But perhaps the most revered comic book game of the early 00s was Freedom Force, a 2002 tactical RPG from Irrational Games that technically wasnt an actual comic book game. Instead of licensing existing characters, Irrational crafted its own group of heroes that were spiritually based on the 50s and 60s era of comic heroes. Its delightfully lighthearted style and deep character customization system have made it a cult favorite since its release, and it even had its story recounted in a six-issue comic book series a few years later. As fun as it was though, its hard to believe its developer would go on to create BioShock.
Superman 64 and too many others bring the boring
Weve mostly described the handful of noteworthy comic book game successes so far, but wed be remiss not to mention the kinds of titles that made players associate this so-called genre with mediocrity for so many years. The most popular punching bag amongst terrible comic book games is still 1999s Superman--aka Superman 64--which wasted the Superman license with a boatload of technical issues, broken AI and controls, and a nonsensical premise that forced players to fly through a series of Lex Luthors floating rings. It was a trainwreck.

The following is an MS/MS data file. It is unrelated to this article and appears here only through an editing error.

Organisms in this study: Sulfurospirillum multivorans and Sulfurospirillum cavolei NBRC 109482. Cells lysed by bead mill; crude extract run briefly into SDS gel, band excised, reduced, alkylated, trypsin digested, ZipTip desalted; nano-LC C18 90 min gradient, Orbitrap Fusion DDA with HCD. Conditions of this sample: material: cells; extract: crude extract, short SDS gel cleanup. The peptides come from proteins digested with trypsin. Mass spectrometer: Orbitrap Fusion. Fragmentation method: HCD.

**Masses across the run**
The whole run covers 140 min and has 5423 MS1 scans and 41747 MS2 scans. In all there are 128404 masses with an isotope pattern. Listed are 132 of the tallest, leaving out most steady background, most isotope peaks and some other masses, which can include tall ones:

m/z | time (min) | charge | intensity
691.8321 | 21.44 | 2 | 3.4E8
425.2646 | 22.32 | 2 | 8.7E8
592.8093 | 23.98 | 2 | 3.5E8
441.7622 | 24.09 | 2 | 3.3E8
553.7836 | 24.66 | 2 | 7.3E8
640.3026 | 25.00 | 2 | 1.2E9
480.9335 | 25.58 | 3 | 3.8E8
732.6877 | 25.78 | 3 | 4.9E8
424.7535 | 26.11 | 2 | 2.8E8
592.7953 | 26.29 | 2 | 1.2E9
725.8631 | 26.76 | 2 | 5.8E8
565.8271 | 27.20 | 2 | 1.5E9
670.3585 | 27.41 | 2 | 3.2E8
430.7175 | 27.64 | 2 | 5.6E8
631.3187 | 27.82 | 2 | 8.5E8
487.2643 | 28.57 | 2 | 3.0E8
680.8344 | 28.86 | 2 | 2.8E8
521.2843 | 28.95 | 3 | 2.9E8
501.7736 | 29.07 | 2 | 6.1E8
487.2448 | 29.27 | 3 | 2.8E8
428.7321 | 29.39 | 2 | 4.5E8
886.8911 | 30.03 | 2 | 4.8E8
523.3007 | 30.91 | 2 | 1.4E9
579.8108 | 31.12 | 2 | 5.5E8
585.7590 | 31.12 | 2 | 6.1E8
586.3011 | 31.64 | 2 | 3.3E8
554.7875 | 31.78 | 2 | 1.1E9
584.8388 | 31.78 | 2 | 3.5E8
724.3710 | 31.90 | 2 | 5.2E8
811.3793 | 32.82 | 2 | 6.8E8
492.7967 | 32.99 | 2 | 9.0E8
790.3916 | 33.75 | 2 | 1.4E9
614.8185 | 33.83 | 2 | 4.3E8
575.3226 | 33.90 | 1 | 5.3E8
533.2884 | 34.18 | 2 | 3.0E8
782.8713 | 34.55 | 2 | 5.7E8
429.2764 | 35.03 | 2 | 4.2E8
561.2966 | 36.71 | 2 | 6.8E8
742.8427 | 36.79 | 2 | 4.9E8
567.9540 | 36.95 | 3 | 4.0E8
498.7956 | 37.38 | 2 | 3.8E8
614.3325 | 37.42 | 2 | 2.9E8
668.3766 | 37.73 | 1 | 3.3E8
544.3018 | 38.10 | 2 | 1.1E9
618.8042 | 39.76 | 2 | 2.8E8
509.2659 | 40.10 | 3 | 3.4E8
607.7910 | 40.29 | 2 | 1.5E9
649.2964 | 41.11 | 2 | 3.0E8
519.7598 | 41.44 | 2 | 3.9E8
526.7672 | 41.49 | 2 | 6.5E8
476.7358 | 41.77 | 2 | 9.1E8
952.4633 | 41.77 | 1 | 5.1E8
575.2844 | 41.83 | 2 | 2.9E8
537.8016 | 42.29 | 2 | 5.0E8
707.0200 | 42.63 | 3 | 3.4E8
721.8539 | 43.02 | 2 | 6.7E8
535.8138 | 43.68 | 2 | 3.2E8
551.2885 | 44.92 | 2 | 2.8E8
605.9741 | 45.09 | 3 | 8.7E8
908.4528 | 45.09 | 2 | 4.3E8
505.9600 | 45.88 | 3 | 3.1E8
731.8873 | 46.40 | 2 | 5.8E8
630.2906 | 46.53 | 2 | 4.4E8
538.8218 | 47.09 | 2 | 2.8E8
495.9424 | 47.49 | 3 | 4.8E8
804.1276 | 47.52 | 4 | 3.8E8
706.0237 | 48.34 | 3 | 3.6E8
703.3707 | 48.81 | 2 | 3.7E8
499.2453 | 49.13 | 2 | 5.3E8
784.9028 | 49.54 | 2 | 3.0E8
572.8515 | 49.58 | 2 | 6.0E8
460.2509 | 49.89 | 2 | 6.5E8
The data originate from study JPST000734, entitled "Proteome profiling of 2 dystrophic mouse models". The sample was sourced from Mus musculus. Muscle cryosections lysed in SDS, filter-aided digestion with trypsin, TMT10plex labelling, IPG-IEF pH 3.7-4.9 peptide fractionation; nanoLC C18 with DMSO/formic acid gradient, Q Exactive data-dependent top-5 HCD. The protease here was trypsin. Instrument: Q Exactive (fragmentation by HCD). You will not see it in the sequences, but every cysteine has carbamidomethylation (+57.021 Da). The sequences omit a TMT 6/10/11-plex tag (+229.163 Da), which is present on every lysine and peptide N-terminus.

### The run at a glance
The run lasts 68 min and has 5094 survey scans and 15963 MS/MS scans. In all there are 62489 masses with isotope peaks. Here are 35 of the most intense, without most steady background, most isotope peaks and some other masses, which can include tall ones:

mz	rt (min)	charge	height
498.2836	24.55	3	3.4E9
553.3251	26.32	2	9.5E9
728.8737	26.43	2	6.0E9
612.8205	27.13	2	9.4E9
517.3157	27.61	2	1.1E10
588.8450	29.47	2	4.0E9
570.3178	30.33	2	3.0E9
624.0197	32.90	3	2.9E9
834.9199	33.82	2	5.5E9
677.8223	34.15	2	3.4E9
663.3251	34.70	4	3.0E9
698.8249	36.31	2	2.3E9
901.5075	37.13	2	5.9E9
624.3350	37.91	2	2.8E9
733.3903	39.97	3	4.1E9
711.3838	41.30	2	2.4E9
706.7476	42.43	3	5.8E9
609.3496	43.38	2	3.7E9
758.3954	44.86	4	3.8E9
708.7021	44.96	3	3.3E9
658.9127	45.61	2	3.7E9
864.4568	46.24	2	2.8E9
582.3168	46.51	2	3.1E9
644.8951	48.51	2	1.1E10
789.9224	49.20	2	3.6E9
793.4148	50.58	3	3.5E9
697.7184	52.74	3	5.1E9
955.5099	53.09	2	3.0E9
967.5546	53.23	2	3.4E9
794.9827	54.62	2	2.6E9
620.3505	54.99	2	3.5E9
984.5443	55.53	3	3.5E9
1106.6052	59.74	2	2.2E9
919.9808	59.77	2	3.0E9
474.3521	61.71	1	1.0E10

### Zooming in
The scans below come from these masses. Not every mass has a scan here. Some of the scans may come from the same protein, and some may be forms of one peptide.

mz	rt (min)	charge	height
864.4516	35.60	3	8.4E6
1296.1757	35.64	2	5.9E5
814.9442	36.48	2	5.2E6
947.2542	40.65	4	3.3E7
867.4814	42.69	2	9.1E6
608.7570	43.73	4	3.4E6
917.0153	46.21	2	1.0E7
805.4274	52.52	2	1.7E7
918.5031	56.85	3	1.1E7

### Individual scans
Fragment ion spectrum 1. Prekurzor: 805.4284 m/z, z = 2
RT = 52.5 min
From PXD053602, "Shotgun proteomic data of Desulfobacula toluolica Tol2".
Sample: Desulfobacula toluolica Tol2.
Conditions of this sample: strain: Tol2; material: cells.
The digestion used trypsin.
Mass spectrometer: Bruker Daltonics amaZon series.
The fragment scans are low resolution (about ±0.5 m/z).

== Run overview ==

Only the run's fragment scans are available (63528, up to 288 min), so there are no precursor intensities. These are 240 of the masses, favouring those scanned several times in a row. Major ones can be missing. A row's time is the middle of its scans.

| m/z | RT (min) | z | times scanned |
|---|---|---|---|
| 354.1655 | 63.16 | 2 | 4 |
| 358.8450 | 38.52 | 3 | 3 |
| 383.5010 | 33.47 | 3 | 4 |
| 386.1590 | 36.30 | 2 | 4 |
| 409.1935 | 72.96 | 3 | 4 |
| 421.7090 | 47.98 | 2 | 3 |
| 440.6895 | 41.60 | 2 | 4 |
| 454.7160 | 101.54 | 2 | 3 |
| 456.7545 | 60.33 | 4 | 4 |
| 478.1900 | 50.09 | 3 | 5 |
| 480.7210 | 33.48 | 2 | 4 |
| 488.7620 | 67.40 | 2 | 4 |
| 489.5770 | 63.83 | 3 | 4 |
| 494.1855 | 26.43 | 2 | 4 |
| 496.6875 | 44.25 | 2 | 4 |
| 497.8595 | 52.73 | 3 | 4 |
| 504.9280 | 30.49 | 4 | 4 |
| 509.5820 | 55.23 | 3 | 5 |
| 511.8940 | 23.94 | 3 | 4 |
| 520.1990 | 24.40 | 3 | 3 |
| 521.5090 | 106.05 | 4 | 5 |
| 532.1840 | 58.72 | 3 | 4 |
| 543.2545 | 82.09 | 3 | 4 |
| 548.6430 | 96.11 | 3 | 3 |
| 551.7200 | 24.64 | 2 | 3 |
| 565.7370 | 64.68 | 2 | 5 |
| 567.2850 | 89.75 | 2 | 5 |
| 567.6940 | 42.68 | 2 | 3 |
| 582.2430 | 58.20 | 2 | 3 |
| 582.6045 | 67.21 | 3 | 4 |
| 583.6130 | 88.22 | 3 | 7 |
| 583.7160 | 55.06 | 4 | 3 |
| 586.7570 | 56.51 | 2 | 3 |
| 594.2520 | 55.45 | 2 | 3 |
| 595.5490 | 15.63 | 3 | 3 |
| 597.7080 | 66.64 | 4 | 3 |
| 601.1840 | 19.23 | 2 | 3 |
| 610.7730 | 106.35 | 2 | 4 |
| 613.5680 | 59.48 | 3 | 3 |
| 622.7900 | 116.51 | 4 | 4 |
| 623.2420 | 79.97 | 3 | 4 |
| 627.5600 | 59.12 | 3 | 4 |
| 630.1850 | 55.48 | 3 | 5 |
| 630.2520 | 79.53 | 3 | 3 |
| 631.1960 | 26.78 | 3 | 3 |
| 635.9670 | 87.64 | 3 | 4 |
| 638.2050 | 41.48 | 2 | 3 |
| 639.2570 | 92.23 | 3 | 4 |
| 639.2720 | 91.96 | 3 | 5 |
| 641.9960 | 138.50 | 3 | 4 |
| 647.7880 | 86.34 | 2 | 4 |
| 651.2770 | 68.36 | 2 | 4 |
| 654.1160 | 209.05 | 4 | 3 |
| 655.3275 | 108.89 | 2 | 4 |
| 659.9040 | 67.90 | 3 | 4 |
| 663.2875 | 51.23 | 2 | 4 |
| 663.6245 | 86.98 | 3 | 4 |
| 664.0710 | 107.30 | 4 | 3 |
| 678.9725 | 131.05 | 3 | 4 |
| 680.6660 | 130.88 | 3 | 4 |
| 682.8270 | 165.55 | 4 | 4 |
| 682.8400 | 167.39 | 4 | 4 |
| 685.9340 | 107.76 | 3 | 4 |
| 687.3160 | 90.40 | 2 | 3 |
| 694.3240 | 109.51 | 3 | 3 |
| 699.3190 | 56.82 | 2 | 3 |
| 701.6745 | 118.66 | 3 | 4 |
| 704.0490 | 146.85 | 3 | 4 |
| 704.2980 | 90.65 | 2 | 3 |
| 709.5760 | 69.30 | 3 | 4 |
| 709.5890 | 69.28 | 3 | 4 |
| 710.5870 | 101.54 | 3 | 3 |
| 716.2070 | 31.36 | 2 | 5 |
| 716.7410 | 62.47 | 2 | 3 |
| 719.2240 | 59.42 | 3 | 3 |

But while Superman 64 may be the reached the lowest lows, it was far from the first. Acclaims 1997 take on the Fantastic Four, for instance, was a dud with its poor production values and bland repetition. The Incredible Hulk: The Pantheon Saga phoned it in that year too, as that one stuck the big green guy in a limp platformer with no cohesive plot. And in general, a glut of offensively average or completely unmemorable titles--from Batman Forever to Spawn: The Eternal to Iron Man and X-O Manowar in Heavy Metal to literally dozens of others--had been produced despite their repeated failures. With only occasional exceptions, comic book games mostly made their money by perpetuating a cycle of slapping on a big name, raising faithful fans hopes, and letting them down accordingly. Then they did it again. And again.
Spider-Man 2, City of Heroes and more restore hope
Thankfully for those fans, comic book games began a rise to collective respectability in the mid-2000s. There still werent many must-play experiences out there, but a larger chunk of the comic book game overflow was well-built and enjoyable. It felt like people were trying again. Beat-em-ups and fighters had grown less popular by this point, so this era saw more superhero titles experiment with then-trendy genres like open-world games or MMOs. And just in general, the profile of comic book games grew alongside an endless stream of blockbuster comic book films.